It's amusing that there is a 0.1 difference between the D700 and D3 which use the same sensor.

Not amusing at all. Could be explained in various ways. One is sample deviation. Not sure how DxO deal with this. Other reason might be differences in the off the chip circuits.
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« Reply #8 on: November 18, 2008, 05:11:43 PM »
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So far nobody has inserted a Ken Rockwell phrase
lol ;-)

Being dead honest, I take these numbers with a pinch (bucket) of salt. Esp the dynamic range ones..10.1 stops on a G9, right..ok..cough cough..
And these 12 stops DSLR's have printable IQ do they? I suspect not. Most of the tests I have seen involve pulling around the image both ends, so much so that even a 6"x4" would be pushing it.
I can appreciate that with cameras, there will always be an element of testing, and the like. However, really we are going a bit too far with this.

I therefore declare that site to be.."of little importance in the real world"

There was a time you would go to the shop and grab a few cameras, play around and the feel of one would just fit you, and you bought it. Aaaah back when life was simple..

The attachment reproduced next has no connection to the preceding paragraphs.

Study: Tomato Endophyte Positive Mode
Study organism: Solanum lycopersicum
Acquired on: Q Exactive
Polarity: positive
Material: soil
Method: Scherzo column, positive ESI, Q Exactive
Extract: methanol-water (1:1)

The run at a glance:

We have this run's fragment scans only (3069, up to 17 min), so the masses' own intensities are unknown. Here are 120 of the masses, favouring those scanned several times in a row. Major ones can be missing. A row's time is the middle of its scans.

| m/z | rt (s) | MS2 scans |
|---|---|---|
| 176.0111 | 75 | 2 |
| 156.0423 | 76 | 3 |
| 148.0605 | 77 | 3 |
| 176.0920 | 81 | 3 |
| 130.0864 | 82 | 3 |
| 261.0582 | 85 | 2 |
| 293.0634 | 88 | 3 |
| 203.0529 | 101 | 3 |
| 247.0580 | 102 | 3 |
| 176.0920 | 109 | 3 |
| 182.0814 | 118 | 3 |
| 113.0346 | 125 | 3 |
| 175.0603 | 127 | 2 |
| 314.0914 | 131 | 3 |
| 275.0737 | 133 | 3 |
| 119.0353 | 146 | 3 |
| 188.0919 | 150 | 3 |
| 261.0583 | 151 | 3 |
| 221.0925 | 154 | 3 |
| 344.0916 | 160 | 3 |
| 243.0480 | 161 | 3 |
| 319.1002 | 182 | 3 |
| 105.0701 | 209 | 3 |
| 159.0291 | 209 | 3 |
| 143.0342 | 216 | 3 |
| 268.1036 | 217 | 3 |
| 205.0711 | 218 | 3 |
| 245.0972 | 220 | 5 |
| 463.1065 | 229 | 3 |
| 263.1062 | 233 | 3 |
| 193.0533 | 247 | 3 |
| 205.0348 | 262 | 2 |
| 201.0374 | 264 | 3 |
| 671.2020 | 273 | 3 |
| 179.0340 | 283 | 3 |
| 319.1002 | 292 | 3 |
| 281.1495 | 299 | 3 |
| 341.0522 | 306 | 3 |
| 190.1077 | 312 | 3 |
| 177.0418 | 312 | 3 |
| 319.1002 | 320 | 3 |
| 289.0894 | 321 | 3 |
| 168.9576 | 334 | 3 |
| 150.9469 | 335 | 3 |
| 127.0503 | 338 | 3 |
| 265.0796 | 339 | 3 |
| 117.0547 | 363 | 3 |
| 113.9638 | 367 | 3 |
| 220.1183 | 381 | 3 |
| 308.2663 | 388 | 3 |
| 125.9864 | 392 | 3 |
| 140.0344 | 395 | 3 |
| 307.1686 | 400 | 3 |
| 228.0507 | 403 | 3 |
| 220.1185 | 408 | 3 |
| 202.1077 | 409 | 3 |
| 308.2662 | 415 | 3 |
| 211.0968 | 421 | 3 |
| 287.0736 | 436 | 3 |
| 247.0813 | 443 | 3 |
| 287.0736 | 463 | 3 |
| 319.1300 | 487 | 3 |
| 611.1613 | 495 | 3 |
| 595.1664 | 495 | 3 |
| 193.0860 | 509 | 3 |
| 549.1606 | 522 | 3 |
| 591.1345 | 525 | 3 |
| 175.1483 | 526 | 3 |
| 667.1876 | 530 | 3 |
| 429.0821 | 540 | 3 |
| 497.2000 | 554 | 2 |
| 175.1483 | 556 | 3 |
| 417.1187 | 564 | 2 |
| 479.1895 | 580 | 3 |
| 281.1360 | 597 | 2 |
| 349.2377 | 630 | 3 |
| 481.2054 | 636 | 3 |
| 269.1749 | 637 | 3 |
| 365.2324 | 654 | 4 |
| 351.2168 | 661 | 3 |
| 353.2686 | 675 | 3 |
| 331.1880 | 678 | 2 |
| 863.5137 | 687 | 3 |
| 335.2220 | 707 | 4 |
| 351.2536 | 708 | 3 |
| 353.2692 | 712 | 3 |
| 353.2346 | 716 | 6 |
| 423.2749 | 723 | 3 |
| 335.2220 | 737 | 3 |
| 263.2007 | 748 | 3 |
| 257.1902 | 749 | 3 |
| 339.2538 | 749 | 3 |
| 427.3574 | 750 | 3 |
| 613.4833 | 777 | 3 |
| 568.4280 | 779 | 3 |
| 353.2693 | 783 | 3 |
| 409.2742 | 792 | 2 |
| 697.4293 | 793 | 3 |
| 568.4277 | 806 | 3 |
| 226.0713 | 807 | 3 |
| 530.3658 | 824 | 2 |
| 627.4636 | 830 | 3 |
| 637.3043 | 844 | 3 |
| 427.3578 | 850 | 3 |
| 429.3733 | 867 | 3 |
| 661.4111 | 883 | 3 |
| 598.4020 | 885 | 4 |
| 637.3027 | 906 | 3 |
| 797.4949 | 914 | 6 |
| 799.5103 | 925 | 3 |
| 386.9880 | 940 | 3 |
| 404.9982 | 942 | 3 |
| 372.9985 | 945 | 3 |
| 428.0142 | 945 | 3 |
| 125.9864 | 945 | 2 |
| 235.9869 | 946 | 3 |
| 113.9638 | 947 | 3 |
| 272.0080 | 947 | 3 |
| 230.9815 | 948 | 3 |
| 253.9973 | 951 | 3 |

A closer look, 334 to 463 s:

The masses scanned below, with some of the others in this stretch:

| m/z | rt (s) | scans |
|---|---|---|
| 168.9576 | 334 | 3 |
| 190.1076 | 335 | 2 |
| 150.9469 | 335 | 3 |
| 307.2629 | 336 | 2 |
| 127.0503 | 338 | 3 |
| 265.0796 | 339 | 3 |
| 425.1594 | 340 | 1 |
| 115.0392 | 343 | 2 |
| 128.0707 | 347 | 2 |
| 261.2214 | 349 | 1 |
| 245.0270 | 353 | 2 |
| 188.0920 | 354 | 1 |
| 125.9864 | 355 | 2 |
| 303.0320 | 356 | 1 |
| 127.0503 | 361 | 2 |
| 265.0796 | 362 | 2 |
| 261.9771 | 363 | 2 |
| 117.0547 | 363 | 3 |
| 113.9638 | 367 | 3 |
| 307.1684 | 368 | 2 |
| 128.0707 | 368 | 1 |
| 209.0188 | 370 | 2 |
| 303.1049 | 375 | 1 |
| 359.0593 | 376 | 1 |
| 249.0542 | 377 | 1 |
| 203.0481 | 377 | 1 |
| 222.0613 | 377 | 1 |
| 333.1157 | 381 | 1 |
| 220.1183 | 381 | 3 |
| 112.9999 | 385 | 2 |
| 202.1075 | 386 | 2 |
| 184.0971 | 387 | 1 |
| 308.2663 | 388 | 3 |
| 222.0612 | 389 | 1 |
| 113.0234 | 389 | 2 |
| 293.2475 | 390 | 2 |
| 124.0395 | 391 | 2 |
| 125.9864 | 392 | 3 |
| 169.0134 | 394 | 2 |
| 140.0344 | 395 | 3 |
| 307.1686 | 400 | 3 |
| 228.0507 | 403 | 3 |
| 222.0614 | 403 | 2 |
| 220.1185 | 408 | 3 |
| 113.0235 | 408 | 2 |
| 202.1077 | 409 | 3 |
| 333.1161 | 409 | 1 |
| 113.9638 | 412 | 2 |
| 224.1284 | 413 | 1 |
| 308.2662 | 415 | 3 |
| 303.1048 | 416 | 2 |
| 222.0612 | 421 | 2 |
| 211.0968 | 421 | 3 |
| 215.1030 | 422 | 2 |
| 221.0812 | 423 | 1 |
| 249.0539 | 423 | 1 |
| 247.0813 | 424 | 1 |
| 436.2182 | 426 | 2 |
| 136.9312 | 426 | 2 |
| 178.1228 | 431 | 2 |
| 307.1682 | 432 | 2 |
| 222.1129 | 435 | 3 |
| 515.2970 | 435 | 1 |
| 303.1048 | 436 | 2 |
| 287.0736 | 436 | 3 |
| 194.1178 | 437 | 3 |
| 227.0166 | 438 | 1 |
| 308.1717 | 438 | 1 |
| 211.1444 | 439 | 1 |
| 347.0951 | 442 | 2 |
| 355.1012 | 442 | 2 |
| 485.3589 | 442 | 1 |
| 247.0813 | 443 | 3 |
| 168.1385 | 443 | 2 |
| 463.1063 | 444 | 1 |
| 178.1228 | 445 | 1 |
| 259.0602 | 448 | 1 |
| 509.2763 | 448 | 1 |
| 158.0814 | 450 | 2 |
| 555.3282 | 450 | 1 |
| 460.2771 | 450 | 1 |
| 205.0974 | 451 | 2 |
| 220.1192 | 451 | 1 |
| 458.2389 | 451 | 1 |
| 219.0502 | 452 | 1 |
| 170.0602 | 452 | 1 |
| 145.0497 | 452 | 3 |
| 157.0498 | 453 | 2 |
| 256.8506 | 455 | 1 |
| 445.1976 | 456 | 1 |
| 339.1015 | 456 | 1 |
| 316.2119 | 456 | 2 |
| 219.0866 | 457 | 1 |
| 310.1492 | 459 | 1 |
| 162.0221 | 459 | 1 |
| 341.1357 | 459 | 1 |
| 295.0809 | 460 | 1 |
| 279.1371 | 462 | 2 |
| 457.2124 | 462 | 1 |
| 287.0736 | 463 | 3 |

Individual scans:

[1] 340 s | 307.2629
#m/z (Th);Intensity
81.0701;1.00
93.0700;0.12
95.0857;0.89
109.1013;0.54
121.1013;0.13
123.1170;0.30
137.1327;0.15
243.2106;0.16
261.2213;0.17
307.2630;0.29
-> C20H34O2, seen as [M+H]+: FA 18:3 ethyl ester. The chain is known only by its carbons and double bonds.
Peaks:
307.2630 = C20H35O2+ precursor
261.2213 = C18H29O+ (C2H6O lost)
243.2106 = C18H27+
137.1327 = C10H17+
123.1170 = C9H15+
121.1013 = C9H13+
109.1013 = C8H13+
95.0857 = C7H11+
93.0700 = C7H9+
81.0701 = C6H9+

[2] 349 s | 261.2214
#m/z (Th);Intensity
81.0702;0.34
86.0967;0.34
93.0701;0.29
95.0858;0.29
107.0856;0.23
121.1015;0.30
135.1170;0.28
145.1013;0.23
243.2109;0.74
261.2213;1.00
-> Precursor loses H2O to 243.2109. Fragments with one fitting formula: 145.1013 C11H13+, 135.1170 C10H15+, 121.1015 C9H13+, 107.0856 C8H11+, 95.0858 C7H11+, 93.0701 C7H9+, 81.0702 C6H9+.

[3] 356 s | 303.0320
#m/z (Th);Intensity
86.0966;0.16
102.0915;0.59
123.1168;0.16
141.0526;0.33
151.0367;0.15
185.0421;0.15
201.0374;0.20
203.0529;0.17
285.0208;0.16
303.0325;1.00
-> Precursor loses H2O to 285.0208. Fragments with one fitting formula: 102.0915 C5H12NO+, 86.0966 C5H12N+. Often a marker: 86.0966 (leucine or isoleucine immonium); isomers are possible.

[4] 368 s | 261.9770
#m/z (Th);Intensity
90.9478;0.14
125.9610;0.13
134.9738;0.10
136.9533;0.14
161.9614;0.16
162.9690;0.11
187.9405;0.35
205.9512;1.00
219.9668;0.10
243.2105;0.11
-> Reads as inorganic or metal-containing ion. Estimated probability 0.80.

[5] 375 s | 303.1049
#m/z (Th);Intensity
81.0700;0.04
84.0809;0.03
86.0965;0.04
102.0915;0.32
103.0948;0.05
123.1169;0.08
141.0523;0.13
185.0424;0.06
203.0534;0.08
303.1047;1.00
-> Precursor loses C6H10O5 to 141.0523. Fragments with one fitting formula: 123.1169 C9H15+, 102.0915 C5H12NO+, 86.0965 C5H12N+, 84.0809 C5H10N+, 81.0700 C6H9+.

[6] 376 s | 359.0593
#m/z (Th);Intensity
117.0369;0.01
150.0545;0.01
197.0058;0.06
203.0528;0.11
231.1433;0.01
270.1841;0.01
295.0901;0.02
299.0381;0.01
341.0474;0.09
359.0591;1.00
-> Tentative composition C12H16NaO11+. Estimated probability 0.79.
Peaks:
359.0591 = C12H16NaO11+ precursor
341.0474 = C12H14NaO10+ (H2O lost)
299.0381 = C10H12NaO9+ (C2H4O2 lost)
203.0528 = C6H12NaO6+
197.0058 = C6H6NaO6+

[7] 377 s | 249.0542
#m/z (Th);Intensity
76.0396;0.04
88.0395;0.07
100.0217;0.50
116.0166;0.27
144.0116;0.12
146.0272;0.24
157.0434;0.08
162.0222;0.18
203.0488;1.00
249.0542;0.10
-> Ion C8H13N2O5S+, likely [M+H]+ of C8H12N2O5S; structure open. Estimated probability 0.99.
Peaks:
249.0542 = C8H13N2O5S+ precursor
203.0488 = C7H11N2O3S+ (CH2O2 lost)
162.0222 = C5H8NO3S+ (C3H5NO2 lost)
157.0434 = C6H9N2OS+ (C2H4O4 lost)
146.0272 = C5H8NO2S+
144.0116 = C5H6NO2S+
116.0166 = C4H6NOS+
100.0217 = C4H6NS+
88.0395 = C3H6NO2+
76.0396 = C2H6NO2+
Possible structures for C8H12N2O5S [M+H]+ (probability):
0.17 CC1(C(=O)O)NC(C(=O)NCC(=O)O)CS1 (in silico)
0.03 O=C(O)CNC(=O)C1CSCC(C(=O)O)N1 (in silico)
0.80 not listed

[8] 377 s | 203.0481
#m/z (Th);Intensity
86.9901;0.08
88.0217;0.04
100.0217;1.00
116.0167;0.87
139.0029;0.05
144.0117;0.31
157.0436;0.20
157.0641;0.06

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Ray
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« Reply #9 on: November 18, 2008, 06:10:23 PM »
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I think perhaps some folks have missed the whole point of pixel peeping. It's not so that we can get excited about small differences and make purchasing decisions based on such small differences. It's so we can ignore such differences, remove them from the equation and concentrate on more relevant factors such as availability of good wide-angle lenses, autofocus accuracy, bracketing options etc etc.

In order to determine whether or not differences in performance are significant, someone has to do the testing, and hopefully as precisely and rigorously as possible. Subjective appraisal is just too variable.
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fike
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« Reply #10 on: November 18, 2008, 06:26:35 PM »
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Quote from: Ray